Gender, Sex, and the Sexual

Jean Laplanche. Studies in Gender and Sexuality. Volume 8, Issue 2. Spring 2007.

What I am offering here is a kind of synthesis of the issue of sexual identity-one that has been too abridged and that deserves to be developed. The current tendency is to speak of gender identity. Is this merely a change in vocabulary or something more profound? Is it positive, or is it the sign of a repression, and, if there is repression, where is it? I tend to think that “repression in thought” and “repression in the thing itself”—that is, in the concrete evolution of the individual-often go hand in hand.

My plan will be very simple. First I’ll spend a bit of time on conceptual distinctions, and on the question: “Why bring gender in?” Then I’ll outline the way in which this triad, gender/sex/sexual, functions in the human being in his or her early history.

The conceptual distinctions are valid not in themselves but for the conf lictual potentialities they conceal. Although they are binary, they are often the sign of negation and hence of repression. Displacements may hide repressions, hence, the displacement of the question of sexual identity onto the question of gender identity. This displacement onto the question of gender identity may hide the fact that the fundamental Freudian discovery does not lie there but, alongside gender and alongside sex or the sexuated, in the question of le sexual or le sexuel.

This is a distinction I like to make, following Freud, between the sexual [le sexuel] and the sexuated [le sexué]. It has been claimed, perhaps rightly, that the etymology of “sex” is “cut,” since the sexuated certainly implies the difference of the sexes or sexual difference, what in German is called an Unterschied. There is le “sexual” in, for example, the Three Essays on the Theory of Sexuality [Sexualtheone], that is, on the theory of le sexuel or le sexual. It may be an eccentricity on my part to speak of le sexual and not of le sexuel, but I do so to mark this opposition and this Freudian originality of the concept. In German, there are two terms. There is Geschlecht, which means “sexuated sex,” but there is also le sexuel or le “sexual”. When Freud speaks of sexuality in the broad sense, the sexuality of the Three Essays, it is always le sexual. It would have been unthinkable for Freud to entitle his inaugural work Three Essays on the Theory of the Sexuated [le Sexué] or of Sexuation [la Sexuation]. The Sexualtheone is not a Geschlechtstheorie? It is a sexuality that has been called nonprocreative, not principally sexuated, as opposed to what is rightly called “sexual reproduction.” Hence le sexual is not the sexuated [le sexué]; it is essentially the infantile perverse sexuel.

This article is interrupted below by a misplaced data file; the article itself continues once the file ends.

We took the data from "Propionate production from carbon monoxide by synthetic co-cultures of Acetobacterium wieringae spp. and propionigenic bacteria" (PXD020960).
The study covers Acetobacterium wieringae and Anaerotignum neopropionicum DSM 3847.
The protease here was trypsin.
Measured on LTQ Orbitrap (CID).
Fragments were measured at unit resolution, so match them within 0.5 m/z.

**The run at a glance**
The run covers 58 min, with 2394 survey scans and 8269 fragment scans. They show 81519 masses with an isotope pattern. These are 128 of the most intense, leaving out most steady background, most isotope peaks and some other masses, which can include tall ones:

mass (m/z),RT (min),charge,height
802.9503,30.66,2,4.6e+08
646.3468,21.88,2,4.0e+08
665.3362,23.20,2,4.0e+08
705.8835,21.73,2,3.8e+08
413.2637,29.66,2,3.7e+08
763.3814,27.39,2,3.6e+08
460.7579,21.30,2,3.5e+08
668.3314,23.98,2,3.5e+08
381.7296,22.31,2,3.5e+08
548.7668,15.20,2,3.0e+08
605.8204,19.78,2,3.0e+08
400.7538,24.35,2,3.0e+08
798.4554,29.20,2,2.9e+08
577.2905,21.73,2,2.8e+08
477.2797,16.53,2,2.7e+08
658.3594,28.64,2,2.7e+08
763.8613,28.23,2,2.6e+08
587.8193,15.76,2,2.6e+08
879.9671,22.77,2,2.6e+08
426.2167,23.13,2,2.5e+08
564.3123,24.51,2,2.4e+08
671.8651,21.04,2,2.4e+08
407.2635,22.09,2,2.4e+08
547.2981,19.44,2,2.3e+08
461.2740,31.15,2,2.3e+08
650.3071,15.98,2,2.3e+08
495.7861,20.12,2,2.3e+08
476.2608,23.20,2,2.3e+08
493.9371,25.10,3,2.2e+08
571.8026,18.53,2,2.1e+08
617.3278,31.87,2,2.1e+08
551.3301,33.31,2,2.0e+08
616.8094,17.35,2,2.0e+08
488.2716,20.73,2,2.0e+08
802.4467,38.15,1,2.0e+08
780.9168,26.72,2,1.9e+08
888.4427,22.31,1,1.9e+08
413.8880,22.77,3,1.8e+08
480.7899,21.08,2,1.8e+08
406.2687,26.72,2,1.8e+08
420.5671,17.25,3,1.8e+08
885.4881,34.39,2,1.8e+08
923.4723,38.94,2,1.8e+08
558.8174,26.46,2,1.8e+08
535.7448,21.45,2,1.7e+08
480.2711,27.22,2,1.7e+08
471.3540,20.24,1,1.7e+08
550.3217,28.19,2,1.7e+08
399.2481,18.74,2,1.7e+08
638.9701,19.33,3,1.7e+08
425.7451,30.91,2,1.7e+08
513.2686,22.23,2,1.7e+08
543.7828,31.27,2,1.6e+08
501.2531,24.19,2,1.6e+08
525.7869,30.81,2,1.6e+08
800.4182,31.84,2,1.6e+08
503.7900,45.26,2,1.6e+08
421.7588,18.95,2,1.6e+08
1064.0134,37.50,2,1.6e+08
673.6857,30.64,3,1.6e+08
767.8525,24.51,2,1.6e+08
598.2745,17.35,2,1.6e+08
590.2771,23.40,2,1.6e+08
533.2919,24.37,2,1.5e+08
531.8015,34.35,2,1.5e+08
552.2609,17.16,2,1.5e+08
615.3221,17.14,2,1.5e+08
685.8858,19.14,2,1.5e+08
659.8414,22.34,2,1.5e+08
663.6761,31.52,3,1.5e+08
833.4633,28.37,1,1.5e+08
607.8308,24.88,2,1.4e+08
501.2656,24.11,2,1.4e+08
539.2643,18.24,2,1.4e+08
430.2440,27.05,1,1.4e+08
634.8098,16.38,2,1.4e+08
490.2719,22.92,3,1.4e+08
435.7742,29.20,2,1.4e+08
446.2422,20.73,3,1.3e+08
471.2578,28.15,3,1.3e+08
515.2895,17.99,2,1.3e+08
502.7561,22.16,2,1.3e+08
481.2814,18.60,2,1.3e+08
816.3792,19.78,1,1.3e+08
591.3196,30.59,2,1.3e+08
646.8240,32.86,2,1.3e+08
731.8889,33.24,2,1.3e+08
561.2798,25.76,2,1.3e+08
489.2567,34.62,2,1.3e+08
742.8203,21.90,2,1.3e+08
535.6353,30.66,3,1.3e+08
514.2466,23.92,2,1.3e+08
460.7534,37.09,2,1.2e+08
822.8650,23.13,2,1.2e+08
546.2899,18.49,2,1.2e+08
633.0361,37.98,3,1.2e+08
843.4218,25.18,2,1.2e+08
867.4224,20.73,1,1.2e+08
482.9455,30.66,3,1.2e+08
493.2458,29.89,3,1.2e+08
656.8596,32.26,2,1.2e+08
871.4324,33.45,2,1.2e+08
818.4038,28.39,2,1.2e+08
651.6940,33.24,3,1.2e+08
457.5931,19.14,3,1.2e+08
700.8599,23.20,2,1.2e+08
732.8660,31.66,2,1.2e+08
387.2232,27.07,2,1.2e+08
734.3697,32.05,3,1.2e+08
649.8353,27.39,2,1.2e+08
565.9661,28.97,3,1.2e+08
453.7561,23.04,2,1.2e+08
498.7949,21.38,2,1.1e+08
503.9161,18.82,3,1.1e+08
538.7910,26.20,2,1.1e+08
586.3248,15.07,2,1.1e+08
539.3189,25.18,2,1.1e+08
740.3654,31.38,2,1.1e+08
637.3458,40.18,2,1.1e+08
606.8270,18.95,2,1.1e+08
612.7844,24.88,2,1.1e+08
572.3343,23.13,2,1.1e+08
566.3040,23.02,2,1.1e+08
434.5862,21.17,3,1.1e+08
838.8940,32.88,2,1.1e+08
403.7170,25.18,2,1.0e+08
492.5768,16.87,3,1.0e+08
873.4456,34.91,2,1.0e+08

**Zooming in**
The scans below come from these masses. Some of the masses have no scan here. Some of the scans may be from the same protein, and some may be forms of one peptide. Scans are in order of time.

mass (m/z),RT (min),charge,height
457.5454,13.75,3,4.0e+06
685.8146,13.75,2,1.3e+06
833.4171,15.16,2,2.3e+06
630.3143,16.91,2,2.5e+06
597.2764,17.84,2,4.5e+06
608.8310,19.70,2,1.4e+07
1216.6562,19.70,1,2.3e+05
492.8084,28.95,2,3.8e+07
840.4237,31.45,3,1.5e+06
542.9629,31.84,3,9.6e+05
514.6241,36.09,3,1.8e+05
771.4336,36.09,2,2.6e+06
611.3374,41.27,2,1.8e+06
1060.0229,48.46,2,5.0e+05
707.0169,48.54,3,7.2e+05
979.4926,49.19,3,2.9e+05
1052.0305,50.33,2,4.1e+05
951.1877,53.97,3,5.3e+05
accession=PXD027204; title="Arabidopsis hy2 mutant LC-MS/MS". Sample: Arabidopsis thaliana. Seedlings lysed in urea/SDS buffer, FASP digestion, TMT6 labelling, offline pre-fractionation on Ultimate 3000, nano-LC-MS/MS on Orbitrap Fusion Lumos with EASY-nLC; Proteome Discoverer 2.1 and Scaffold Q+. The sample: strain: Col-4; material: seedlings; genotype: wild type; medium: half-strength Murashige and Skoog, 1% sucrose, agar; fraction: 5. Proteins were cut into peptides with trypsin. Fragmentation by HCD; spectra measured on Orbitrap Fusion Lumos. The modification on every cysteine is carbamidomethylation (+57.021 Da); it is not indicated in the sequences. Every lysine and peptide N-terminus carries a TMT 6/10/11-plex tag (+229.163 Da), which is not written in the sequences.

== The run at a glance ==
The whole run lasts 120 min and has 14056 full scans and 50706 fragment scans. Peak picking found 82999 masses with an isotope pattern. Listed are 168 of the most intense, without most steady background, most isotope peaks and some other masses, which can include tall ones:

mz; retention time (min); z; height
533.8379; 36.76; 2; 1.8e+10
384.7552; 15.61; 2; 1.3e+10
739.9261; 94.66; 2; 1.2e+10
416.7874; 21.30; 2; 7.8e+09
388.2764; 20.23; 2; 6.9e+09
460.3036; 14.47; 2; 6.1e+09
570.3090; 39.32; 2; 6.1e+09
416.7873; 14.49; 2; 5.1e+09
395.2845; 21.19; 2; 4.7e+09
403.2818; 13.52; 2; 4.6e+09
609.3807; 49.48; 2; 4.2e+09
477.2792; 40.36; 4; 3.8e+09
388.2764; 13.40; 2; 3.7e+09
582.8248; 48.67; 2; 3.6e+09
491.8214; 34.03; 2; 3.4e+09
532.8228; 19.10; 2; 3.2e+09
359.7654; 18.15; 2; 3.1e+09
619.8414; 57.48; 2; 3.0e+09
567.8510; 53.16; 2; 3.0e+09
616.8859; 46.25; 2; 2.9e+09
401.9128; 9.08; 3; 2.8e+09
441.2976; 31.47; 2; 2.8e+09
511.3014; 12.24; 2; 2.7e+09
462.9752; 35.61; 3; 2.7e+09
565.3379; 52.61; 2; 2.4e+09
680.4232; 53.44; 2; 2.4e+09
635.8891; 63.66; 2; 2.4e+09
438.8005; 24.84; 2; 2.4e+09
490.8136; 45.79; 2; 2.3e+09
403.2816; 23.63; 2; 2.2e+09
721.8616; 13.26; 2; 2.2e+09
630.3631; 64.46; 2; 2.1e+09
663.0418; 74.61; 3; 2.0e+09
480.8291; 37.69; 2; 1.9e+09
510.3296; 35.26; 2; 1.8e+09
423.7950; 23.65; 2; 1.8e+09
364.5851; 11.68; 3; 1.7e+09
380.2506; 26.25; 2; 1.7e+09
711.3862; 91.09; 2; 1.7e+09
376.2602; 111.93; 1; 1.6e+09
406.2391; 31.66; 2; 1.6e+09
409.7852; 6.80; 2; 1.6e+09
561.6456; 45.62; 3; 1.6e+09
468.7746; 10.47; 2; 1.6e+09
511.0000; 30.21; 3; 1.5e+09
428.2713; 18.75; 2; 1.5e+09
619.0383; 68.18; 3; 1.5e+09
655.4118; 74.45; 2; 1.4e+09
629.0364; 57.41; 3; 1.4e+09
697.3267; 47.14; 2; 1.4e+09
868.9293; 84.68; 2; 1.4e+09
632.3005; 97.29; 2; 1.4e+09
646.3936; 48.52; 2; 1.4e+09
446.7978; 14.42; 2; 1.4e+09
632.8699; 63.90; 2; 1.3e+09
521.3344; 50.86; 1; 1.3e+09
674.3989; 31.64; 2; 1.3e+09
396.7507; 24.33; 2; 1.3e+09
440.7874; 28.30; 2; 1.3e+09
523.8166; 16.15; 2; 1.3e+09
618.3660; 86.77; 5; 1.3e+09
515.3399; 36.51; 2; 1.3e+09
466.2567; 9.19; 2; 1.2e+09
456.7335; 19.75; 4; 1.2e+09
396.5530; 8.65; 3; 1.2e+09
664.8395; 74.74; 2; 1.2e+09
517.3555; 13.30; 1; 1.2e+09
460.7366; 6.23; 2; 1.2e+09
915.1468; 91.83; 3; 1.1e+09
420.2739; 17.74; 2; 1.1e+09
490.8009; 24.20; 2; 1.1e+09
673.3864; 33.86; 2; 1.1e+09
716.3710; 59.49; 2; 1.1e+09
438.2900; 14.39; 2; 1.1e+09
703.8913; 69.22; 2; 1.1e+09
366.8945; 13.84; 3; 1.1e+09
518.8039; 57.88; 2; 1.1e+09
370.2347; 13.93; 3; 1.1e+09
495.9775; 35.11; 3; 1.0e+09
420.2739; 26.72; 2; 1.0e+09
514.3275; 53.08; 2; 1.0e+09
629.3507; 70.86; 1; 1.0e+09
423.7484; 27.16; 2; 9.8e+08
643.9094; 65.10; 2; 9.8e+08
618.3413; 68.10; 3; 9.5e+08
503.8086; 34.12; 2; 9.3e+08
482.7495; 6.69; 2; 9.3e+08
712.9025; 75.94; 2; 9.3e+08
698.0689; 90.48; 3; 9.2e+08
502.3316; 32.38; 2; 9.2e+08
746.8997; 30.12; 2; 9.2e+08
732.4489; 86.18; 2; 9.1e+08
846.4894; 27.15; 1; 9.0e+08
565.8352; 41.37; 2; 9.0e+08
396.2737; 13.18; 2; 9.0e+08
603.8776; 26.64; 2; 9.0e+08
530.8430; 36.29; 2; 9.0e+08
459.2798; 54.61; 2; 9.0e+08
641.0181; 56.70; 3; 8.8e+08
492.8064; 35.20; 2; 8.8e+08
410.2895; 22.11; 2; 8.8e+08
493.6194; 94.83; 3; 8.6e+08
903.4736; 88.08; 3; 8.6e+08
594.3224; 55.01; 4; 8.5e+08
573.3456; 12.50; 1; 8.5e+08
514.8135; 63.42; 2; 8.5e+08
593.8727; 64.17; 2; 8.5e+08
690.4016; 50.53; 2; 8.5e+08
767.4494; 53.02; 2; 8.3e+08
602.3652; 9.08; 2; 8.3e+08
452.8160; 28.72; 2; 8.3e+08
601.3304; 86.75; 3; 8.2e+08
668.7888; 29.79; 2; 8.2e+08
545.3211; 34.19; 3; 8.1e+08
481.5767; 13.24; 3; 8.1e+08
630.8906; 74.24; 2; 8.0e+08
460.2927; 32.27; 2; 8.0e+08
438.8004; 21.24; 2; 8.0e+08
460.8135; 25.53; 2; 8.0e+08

Sexuality “in the broad sense” is the great psychoanalytic discovery, maintained from one end to the other and difficult to conceptualize, as Freud himself shows when he tries to reflect on the issue, as for example in his Introductory Lectures on Psycho-Analysis. Infantile, certainly, connected to fantasy more than to the object, hence autoerotic, governed by fantasy, governed by the unconscious. (Isn’t the unconscious ultimately le sexual? We may well ask this question.) For Freud, le “sexual” is thus external, if not actually prior, to sexual difference, indeed to gender difference: it is oral, anal, or paragenital [para-génital].

Nevertheless, in order to define it Freud is constantly brought back to the need to relate it to what it is not, that is, with sexuated or sex activity, and this according to the three classic pathways of the association of ideas. First the pathway of resemblance: Freud seeks resemblances among the pleasures of le “sexual,” pleasures of infantile sexuality, or perverse pleasures, and what is characteristic of genital sexuality, namely orgasm. Resemblances that are more or less valid, more or less artificial, like the alleged resemblance between the “blissful smile” of the sated infant and “the expression of sexual satisfaction in later life” (Standard Edition, 7:182). Then, above all, there are the arguments of contiguity, since le “sexual” is found in foreplay, in the perversions, adjoining genital orgasm-indeed, through the argument of “anatomical” contiguity, of which Freud says that it is already a kind of “destiny”: the anatomical contiguity between the vagina and the rectum.

But what I would like to emphasize instead is the so-called association “by opposition,” which classically, among the associationists, is said to be “the third type of association.” Is “sexual” pleasure in opposition to sexuated pleasure? No doubt often in reality, in the pursuit of erotic activities, even in the economic characteristics, since one might think-perhaps I’ll come back to this-that le “sexual” has an economic function aimed at seeking tension, different from the sexuated, which tends toward the classic relaxation of pleasure. But the true contrast is not here. We encounter a kind of subversion of the very notion of logical opposition that suddenly becomes a real opposition, that is, the forbidden. In other words, le sexual would be defined as “what is condemned by the adult.”